In Dr. Hendrix’s talk “Protecting Iowa’s Wild Bees: Your Backyard Counts,” we learned that honey bees are the only type of bees that are social. Most bees are solitary bees! Solitary bees create nests in holes in wood, bamboo, or in the ground. These solitary wild bees are important pollinators of almonds, berries, and other crops. Wild bees are more effective at pollination than honey bees because when wild bees visit flowers, the wild bees typically stay for a longer amount of time compared with honey bees. There are over 300 species of solitary wild bees in Iowa!
We learned a little about what life is like for bees who live in Iowa City! What spaces have a lot of greenery and flowers? Where are they located? How does the supply for bee foraging compare with demand?
And, finally, we learned what we can do to help bees thrive!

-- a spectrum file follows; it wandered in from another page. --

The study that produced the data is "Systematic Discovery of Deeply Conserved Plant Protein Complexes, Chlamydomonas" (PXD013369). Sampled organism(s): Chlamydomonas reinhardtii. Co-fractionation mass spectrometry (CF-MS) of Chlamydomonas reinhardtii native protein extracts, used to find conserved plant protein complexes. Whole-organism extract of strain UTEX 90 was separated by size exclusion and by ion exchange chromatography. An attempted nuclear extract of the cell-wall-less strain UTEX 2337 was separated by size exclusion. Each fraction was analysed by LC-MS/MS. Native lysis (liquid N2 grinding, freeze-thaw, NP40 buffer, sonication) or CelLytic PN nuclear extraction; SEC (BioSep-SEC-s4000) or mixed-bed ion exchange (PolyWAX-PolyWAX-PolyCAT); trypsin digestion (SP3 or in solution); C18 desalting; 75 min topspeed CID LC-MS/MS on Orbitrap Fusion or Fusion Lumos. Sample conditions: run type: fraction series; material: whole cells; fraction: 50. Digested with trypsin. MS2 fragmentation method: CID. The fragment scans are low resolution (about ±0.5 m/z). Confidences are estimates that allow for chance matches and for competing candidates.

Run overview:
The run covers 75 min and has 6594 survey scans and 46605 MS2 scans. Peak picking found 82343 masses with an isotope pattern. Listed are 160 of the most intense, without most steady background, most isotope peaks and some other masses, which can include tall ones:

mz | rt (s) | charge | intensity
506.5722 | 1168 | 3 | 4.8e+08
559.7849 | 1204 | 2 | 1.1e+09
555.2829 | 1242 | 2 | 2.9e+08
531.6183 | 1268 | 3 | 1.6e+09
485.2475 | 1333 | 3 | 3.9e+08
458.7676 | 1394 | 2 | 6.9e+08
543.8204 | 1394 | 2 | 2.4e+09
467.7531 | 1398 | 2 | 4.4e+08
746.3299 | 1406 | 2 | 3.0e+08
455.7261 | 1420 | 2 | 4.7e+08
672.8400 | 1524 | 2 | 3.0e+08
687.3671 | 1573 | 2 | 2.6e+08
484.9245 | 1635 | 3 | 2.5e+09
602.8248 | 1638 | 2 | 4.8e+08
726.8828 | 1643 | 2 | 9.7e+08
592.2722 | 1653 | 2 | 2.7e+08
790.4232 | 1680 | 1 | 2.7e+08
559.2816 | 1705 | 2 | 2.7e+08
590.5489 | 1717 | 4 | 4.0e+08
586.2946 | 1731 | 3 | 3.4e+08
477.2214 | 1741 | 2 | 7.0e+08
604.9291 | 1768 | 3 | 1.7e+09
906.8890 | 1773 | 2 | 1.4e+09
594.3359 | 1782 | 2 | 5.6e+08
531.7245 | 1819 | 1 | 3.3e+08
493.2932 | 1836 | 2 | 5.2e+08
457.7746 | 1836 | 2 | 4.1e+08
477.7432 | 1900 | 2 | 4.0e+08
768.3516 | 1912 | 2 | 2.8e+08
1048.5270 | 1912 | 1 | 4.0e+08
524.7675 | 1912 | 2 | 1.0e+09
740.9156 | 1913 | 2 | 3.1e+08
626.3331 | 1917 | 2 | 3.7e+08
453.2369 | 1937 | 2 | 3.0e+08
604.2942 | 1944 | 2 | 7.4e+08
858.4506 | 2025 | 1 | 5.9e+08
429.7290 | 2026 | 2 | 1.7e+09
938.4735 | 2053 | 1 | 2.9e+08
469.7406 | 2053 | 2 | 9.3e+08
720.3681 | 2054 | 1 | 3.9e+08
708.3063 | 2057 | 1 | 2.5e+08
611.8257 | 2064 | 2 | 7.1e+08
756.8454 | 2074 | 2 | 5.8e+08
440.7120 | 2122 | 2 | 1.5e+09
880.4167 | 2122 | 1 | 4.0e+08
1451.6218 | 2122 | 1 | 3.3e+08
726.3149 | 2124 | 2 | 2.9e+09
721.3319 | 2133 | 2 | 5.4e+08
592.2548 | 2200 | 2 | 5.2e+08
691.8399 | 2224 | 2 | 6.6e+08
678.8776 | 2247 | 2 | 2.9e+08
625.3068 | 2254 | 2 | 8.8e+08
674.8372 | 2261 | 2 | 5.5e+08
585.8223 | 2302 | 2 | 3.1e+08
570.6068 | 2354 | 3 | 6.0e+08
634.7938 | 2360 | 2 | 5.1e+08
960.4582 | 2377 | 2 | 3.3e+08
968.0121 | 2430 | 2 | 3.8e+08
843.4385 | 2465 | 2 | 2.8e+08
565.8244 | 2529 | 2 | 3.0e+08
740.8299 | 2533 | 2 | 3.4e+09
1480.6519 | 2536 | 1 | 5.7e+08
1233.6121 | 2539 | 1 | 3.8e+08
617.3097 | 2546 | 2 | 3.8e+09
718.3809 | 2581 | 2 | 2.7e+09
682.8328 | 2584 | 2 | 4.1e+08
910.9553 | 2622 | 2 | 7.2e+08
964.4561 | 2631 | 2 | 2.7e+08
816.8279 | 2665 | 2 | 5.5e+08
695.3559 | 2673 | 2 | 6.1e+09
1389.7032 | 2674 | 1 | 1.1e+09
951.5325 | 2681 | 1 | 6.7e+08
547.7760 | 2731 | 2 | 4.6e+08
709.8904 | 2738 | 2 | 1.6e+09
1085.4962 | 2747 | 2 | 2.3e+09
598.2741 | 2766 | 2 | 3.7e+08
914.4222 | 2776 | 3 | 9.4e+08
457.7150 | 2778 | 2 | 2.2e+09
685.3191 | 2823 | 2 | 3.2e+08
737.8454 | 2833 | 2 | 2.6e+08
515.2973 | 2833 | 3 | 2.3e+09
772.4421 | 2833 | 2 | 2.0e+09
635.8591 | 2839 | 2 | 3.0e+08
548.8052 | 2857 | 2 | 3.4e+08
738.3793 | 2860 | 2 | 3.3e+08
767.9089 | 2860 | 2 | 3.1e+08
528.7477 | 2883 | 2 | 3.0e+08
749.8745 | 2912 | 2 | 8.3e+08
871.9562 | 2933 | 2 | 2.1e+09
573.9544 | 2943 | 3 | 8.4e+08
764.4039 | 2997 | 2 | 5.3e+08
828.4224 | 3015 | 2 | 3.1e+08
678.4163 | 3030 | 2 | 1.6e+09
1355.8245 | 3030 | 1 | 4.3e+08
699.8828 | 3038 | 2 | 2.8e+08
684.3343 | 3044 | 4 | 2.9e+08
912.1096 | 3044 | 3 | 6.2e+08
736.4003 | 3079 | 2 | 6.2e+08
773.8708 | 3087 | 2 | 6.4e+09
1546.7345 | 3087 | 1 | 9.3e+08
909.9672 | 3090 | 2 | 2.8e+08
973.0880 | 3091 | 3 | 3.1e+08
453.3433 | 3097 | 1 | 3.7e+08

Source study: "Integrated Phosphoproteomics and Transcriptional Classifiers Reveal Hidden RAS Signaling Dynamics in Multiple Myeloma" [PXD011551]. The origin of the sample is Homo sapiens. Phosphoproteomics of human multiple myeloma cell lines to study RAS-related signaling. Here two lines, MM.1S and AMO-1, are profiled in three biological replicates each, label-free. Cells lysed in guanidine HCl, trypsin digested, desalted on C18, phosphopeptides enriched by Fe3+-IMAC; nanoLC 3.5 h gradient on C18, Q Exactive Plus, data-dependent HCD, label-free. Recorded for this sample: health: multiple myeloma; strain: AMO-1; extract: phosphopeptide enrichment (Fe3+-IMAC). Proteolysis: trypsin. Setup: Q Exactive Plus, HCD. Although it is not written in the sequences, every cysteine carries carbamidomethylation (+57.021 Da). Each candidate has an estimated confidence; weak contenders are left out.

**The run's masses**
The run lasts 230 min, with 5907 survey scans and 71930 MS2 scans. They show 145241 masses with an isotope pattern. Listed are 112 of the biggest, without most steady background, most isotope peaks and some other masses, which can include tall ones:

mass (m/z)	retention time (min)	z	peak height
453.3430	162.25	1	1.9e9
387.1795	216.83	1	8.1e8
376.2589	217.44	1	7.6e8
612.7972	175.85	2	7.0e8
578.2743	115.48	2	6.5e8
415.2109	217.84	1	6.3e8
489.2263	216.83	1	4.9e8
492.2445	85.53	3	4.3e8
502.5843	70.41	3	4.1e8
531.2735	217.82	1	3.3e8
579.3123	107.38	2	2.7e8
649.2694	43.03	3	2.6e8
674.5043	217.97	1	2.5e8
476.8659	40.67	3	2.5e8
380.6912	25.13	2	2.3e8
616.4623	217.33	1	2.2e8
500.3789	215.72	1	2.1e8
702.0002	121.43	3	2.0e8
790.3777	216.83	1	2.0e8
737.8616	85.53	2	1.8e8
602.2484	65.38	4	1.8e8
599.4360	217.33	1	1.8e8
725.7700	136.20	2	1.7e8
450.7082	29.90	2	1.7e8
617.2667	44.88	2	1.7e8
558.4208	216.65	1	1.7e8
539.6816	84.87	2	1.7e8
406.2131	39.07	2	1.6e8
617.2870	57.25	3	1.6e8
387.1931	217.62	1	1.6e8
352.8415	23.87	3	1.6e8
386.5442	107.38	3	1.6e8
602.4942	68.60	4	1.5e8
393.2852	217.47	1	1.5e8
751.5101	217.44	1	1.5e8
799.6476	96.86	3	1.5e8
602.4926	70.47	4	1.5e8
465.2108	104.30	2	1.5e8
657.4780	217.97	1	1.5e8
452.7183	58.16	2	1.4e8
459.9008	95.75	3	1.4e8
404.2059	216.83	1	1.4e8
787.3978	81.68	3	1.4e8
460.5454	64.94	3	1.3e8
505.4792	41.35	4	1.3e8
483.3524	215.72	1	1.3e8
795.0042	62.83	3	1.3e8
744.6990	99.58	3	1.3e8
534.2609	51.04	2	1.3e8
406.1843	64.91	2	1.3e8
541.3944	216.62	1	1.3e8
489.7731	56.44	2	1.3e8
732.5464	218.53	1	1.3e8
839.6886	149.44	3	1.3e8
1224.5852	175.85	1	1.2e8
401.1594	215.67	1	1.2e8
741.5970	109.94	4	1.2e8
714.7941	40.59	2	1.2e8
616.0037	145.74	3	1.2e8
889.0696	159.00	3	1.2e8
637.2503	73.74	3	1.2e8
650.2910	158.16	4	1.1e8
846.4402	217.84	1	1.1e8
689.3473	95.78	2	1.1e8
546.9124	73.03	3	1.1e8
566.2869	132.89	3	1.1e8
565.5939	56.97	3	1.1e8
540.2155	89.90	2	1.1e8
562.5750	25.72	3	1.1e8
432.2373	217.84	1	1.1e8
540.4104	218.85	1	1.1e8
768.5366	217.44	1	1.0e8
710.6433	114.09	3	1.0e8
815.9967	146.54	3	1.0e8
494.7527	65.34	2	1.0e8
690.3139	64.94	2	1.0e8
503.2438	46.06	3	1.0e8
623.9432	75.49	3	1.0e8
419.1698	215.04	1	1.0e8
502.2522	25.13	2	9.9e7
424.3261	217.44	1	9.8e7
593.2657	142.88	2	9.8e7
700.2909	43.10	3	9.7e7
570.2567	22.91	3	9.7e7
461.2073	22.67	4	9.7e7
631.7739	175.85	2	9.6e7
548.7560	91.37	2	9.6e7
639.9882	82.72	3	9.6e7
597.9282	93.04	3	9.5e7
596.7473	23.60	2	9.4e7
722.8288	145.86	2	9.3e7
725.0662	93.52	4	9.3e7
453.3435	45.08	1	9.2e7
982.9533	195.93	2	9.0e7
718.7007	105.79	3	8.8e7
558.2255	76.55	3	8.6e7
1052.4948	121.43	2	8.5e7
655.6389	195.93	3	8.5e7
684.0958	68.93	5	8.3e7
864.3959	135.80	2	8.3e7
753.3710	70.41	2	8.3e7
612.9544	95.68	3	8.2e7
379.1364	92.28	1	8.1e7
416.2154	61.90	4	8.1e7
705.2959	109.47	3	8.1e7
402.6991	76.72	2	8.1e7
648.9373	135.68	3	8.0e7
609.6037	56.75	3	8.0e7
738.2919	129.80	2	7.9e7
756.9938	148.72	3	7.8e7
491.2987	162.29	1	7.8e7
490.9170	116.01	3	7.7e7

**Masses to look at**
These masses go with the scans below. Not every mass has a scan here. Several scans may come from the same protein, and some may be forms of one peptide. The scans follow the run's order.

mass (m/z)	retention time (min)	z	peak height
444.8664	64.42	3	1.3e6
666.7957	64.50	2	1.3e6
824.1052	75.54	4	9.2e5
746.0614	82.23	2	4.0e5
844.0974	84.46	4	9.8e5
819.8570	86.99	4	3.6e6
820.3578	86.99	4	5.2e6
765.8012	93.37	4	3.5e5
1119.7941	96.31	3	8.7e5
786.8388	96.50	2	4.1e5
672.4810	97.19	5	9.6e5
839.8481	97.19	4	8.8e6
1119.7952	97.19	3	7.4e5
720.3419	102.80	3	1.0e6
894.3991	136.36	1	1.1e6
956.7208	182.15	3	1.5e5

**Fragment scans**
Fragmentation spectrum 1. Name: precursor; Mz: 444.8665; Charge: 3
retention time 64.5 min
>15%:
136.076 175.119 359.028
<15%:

Bees will flock (or buzz?) to native prairie plants, so it helps to plant the following:
- Zizia aurea (golden alexanders)
- Dalea purpurea (purple prairie clover)
- Amorpha canescens (leadplant)
- Ratibida pinnata (grayhead coneflower)
The four plants listed above are known to be exceptional at attracting bees. However, planting any species of native flower will be helpful! Size doesn’t matter—even small gardens and potted plants will help!
You can create nesting spots for bees, such as this bee house:
You can reduce your use of lawn chemicals to help bees. You can even let your lawn grow a little longer and take a break from mowing. You can leave stems and be a little less tidy! The bees will like this, and you will too!
We appreciate everyone who came out to learn about Iowa’s wild bees! Thank you to Dr. Hendrix for sharing the scoop on Iowa’s wild bee population with us!
Goodbye, Dr. Hendrix and biology students!